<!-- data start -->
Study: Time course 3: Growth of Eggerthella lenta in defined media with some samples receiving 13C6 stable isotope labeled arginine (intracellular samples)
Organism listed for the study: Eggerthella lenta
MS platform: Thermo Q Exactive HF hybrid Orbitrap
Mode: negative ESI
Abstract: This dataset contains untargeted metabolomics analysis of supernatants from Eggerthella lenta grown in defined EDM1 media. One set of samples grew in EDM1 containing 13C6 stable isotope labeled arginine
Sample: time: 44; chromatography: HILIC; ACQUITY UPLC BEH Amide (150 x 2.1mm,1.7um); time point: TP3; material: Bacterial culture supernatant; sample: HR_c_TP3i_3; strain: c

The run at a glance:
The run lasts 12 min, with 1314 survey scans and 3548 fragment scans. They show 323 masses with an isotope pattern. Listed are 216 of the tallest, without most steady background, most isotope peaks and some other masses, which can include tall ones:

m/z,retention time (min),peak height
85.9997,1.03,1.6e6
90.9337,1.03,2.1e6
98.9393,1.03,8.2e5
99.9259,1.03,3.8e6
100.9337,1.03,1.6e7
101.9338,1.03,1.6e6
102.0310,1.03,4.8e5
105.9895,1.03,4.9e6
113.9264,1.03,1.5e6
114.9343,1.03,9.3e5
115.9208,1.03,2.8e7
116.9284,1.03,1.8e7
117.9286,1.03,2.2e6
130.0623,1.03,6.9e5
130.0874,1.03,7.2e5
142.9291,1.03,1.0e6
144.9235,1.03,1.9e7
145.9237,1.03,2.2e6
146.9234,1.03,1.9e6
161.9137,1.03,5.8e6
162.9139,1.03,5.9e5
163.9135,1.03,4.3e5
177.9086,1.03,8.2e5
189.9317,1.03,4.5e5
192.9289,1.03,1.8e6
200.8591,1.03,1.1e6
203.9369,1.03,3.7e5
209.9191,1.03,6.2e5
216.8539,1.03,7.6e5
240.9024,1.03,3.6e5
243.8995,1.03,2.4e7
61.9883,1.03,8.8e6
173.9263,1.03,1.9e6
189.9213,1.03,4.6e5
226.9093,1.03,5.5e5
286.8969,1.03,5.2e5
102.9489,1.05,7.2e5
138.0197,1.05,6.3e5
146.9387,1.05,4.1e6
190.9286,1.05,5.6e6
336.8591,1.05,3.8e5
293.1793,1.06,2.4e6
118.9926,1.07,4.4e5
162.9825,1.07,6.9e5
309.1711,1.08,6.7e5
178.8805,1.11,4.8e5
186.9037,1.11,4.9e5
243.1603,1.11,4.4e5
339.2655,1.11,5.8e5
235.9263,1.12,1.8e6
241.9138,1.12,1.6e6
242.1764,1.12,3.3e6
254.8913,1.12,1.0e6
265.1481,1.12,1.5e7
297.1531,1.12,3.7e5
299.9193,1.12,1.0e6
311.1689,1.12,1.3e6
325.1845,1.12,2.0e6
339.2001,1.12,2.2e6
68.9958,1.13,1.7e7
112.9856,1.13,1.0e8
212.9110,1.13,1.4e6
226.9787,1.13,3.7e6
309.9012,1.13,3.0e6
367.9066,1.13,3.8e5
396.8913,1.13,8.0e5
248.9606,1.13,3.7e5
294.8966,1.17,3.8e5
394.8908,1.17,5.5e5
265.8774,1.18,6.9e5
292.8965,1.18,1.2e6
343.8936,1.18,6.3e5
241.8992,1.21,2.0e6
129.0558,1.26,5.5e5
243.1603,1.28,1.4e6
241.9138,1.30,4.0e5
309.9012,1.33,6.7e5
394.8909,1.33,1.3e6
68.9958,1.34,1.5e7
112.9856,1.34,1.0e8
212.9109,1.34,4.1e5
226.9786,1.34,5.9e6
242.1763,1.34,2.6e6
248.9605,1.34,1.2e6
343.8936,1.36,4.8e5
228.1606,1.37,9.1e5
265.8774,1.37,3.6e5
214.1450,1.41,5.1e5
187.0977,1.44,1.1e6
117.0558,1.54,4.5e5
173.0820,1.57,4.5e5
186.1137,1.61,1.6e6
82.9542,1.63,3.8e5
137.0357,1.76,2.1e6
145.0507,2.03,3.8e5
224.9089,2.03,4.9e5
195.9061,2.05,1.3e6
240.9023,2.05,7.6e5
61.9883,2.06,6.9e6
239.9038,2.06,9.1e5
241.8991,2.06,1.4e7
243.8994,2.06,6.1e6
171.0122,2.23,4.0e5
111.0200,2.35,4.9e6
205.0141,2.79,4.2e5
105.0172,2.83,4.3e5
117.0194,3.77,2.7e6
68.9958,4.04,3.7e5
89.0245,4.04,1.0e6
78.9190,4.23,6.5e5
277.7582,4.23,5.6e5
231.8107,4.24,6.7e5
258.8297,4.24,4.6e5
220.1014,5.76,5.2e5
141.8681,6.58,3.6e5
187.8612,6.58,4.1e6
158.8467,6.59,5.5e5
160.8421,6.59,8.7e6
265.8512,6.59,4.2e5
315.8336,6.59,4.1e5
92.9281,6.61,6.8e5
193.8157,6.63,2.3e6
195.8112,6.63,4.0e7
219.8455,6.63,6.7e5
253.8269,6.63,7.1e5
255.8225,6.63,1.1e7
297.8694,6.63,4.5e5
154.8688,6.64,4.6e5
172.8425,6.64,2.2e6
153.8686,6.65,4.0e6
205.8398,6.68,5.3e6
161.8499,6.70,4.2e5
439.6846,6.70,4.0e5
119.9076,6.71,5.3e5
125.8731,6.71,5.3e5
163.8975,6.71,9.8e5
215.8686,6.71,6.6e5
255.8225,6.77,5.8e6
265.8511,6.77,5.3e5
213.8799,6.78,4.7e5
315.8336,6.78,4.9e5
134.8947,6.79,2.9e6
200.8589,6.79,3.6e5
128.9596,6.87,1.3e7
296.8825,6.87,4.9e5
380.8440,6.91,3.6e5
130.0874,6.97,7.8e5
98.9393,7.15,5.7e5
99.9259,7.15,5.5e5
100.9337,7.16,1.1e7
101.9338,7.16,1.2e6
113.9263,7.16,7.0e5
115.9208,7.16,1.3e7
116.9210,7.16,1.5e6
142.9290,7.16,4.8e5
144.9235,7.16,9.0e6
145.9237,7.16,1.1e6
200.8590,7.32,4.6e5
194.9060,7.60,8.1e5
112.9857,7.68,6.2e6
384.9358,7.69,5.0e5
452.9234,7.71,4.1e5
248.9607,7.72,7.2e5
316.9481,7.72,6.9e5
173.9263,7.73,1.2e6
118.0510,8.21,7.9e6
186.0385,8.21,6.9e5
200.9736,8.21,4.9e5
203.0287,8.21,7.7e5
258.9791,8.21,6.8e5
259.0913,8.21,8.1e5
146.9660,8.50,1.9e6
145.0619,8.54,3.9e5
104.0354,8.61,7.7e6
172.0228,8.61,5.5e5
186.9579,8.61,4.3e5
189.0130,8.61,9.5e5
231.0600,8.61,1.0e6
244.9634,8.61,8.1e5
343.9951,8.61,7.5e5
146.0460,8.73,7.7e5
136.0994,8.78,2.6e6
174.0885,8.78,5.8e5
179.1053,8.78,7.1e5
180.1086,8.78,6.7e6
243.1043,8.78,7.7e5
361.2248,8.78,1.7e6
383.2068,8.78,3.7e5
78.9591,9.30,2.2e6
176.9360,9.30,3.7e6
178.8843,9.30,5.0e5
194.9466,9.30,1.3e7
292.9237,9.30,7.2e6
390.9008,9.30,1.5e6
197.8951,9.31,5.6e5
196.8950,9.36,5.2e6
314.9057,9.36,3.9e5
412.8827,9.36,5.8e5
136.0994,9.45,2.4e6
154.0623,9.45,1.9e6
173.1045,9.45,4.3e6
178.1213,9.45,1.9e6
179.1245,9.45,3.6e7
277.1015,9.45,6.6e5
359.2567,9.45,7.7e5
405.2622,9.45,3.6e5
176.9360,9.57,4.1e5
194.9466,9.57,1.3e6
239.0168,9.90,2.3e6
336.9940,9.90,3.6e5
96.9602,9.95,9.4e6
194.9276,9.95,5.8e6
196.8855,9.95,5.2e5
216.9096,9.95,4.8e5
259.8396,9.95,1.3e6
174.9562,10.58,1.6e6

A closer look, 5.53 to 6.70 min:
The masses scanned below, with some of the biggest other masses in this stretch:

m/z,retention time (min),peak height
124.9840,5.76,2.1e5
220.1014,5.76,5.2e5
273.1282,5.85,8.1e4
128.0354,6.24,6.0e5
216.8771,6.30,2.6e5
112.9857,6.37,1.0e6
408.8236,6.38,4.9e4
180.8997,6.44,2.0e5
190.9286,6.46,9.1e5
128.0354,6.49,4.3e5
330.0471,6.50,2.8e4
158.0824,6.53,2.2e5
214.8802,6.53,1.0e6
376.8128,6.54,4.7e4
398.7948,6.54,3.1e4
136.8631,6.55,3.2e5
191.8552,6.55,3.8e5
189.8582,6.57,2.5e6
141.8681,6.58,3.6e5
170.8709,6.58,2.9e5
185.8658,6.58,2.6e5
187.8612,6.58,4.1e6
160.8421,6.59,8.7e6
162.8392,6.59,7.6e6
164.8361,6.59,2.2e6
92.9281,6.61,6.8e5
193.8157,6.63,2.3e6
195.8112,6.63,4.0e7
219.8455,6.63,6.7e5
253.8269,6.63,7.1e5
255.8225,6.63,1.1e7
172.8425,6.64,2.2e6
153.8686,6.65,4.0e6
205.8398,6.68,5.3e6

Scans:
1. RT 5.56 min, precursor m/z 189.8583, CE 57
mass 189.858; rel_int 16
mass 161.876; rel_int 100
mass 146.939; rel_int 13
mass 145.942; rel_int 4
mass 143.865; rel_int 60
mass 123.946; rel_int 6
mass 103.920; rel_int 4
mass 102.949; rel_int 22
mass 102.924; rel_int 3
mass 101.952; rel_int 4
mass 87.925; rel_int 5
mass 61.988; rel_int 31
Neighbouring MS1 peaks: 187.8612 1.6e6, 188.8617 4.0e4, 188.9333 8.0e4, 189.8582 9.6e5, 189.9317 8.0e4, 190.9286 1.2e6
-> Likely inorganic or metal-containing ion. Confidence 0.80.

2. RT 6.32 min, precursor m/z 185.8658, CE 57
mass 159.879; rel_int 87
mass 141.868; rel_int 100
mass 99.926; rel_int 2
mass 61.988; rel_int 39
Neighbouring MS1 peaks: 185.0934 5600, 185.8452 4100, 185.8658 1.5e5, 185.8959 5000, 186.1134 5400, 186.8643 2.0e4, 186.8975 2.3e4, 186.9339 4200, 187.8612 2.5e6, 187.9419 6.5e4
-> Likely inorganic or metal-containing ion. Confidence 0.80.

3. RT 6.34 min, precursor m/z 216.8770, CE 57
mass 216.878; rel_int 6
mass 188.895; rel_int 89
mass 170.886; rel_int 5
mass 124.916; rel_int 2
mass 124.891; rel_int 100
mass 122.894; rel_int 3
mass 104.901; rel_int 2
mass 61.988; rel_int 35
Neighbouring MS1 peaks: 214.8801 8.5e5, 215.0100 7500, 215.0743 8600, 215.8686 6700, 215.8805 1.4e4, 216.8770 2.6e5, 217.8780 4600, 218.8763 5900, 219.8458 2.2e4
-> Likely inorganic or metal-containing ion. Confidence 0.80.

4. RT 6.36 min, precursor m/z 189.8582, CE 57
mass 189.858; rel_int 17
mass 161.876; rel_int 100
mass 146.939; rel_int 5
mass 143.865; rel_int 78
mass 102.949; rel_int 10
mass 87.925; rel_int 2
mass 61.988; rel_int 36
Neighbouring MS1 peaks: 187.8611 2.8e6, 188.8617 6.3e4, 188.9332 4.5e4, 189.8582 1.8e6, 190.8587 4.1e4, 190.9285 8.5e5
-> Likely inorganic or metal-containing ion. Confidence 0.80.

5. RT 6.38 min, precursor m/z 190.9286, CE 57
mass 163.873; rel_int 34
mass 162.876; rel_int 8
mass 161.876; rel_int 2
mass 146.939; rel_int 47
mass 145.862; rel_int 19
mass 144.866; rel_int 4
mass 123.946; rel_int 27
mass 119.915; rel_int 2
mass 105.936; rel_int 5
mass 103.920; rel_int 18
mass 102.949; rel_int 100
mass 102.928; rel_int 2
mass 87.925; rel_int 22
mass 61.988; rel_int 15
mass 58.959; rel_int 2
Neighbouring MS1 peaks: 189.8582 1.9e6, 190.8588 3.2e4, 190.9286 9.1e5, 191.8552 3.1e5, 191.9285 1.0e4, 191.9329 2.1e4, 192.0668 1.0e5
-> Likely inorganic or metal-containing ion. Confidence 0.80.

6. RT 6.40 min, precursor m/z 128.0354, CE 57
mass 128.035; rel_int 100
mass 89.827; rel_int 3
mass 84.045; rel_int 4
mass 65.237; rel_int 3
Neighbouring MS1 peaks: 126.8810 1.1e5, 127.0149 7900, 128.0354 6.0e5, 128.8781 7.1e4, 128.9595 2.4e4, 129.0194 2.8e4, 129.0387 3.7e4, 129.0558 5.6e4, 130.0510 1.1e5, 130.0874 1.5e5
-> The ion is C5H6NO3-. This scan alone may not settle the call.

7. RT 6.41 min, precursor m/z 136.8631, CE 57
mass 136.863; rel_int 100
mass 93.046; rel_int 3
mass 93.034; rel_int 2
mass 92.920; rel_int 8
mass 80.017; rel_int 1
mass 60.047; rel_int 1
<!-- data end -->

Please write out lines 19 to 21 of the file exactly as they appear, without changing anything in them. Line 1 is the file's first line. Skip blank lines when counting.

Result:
114.9343,1.03,9.3e5
115.9208,1.03,2.8e7
116.9284,1.03,1.8e7